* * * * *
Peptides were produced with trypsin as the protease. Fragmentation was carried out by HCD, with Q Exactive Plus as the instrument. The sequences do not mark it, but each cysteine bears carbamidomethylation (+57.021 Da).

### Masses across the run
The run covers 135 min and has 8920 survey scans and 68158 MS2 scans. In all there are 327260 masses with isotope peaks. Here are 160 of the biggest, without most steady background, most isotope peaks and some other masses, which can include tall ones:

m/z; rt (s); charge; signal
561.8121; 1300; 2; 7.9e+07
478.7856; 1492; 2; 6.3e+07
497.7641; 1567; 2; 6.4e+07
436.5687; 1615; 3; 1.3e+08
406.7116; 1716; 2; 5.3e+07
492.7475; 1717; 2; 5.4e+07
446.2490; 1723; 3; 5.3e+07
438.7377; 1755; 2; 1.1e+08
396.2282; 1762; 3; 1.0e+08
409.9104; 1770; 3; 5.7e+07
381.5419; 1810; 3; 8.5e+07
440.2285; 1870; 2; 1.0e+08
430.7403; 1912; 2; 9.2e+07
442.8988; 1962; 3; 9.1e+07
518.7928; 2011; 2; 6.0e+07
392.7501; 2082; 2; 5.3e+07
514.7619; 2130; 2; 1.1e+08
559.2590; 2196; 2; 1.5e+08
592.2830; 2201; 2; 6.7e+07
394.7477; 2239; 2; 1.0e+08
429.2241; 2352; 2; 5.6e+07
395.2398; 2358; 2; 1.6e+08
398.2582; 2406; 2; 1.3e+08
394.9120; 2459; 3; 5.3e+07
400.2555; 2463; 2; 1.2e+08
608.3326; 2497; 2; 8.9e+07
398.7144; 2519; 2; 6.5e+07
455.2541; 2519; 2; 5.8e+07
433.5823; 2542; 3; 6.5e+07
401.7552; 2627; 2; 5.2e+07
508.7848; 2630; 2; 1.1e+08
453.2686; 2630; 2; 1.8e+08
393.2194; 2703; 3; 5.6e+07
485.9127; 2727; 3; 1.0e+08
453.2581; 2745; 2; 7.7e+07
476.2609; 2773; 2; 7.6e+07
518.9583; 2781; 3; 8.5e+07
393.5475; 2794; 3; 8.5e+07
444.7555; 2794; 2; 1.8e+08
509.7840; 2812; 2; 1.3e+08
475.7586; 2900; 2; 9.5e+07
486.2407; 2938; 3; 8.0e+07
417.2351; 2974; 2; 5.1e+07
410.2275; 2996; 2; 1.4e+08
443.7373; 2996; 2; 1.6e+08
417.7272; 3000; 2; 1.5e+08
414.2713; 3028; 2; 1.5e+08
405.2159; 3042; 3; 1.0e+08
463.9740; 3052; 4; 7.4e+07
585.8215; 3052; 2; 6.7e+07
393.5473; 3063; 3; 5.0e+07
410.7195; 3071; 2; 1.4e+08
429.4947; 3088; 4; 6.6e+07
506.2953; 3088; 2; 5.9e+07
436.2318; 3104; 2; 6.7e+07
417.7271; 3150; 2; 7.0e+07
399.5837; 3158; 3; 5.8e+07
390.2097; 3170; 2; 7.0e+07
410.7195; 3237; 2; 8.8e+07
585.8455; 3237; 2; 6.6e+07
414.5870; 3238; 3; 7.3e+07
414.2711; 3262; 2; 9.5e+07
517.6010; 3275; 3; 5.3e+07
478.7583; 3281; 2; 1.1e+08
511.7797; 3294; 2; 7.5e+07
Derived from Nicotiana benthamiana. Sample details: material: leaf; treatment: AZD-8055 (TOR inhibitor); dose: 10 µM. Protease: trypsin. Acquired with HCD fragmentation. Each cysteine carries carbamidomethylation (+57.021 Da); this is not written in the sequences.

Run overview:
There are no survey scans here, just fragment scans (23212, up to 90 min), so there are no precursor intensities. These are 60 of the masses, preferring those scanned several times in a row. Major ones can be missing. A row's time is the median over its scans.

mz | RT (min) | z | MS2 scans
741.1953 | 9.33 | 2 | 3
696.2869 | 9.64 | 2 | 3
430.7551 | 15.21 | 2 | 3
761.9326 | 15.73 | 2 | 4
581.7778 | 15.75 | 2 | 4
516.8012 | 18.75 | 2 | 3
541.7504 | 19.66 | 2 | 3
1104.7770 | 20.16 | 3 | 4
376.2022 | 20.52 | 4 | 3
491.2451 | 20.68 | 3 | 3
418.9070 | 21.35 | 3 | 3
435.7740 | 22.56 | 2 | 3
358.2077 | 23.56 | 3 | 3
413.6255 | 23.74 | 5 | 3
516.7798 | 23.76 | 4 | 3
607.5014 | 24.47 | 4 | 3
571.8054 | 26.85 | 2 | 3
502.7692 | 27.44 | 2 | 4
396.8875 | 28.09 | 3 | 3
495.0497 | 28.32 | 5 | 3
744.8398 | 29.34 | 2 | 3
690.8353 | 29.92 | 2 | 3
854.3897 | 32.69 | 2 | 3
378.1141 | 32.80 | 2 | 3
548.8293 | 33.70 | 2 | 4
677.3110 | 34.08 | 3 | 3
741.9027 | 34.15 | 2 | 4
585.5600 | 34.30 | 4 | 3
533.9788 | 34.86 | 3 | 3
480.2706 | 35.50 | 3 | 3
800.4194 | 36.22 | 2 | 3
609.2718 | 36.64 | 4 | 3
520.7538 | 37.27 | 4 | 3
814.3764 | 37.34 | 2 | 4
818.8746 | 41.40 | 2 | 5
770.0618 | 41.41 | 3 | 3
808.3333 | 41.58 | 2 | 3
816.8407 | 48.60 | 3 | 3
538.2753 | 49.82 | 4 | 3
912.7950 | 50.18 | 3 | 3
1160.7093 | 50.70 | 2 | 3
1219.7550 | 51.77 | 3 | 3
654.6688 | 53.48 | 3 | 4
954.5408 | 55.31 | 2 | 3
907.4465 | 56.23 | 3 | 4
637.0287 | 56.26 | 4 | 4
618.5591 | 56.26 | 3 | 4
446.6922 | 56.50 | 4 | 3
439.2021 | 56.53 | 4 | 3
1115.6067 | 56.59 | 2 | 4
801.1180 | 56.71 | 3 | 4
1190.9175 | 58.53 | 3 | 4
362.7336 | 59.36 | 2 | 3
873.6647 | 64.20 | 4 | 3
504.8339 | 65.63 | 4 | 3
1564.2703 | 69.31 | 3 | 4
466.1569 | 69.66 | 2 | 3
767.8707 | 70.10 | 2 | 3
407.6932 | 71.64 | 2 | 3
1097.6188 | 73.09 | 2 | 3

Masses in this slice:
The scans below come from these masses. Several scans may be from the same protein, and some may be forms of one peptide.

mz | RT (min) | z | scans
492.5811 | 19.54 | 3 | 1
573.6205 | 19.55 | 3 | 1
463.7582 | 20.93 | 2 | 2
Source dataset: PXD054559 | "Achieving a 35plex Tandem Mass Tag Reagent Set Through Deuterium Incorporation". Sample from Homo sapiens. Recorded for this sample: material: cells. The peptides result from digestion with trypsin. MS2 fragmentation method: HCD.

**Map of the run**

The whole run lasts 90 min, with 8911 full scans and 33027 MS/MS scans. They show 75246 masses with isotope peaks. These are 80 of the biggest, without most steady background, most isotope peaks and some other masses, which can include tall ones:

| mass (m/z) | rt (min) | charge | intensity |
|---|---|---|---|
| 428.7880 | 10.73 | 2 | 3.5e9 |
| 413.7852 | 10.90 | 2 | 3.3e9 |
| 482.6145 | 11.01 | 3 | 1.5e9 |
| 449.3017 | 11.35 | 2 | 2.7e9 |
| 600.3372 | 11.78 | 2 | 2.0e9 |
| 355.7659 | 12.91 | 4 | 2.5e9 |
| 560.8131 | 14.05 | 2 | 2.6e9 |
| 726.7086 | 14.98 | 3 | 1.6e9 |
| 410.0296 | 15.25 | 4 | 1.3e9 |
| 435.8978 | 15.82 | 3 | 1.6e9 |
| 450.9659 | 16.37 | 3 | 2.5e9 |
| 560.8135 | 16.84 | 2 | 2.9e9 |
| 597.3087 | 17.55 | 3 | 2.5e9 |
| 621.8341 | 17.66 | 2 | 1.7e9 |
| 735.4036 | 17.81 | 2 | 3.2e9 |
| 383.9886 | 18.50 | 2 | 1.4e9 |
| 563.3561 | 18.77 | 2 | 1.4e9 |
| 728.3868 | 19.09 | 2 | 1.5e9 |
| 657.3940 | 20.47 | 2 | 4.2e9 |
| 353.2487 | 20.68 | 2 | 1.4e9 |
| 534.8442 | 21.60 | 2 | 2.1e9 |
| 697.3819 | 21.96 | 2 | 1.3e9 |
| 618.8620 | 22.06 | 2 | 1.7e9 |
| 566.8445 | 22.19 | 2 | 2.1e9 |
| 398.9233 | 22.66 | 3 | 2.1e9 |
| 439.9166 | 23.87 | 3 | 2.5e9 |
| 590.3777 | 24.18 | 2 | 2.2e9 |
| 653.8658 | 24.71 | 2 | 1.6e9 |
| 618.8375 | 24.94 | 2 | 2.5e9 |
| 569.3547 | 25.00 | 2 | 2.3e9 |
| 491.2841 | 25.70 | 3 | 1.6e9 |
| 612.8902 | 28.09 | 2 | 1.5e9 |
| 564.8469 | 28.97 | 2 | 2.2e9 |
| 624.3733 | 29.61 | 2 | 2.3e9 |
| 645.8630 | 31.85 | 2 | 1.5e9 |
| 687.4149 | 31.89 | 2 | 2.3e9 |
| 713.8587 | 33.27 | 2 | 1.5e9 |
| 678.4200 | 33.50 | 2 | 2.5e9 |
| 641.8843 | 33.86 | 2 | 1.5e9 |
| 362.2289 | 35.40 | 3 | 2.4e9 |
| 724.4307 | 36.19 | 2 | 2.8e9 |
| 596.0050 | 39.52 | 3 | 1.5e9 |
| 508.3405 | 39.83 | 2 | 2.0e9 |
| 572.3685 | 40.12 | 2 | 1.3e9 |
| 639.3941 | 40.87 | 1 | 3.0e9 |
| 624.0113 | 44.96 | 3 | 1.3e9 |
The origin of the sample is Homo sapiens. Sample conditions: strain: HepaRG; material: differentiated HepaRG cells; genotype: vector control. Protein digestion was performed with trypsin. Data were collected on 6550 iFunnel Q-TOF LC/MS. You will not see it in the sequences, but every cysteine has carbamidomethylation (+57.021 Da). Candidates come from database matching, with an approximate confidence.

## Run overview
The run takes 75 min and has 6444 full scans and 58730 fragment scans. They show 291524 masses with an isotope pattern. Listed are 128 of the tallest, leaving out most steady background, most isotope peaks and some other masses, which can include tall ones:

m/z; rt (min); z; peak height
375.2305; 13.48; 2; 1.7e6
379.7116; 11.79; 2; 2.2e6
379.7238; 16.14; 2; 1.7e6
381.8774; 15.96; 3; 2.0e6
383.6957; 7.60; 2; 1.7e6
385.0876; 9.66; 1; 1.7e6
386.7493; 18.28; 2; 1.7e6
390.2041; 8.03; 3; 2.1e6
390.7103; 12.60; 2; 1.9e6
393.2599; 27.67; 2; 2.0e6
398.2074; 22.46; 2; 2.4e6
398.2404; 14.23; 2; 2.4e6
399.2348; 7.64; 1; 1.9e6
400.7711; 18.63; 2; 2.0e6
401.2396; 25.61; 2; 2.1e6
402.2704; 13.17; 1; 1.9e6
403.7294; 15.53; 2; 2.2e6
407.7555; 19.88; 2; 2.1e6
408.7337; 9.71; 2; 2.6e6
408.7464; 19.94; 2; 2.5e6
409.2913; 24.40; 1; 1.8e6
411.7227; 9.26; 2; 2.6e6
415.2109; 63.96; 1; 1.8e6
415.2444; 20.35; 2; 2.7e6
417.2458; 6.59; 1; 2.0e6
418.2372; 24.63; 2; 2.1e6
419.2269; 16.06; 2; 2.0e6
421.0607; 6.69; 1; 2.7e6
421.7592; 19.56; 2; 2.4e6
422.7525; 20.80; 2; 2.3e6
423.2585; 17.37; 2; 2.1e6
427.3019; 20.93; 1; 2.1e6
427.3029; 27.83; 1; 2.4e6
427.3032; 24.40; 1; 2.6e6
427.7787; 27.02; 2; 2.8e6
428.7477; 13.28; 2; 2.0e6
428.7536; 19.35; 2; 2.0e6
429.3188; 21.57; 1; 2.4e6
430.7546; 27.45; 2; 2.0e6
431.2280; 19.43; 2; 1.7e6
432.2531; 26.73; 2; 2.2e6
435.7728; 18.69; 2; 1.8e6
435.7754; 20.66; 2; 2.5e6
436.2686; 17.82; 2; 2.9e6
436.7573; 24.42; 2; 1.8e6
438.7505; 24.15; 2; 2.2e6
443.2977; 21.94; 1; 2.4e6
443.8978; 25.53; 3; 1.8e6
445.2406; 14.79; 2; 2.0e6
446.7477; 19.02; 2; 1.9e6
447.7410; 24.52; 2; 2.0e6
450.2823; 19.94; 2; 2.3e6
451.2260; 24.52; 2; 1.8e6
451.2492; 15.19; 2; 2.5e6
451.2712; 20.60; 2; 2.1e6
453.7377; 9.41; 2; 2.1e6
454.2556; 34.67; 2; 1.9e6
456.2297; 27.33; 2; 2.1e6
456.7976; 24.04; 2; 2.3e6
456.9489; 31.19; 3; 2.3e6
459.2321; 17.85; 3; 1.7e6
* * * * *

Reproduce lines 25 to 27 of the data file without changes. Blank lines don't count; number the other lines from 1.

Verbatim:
429.2241; 2352; 2; 5.6e+07
395.2398; 2358; 2; 1.6e+08
398.2582; 2406; 2; 1.3e+08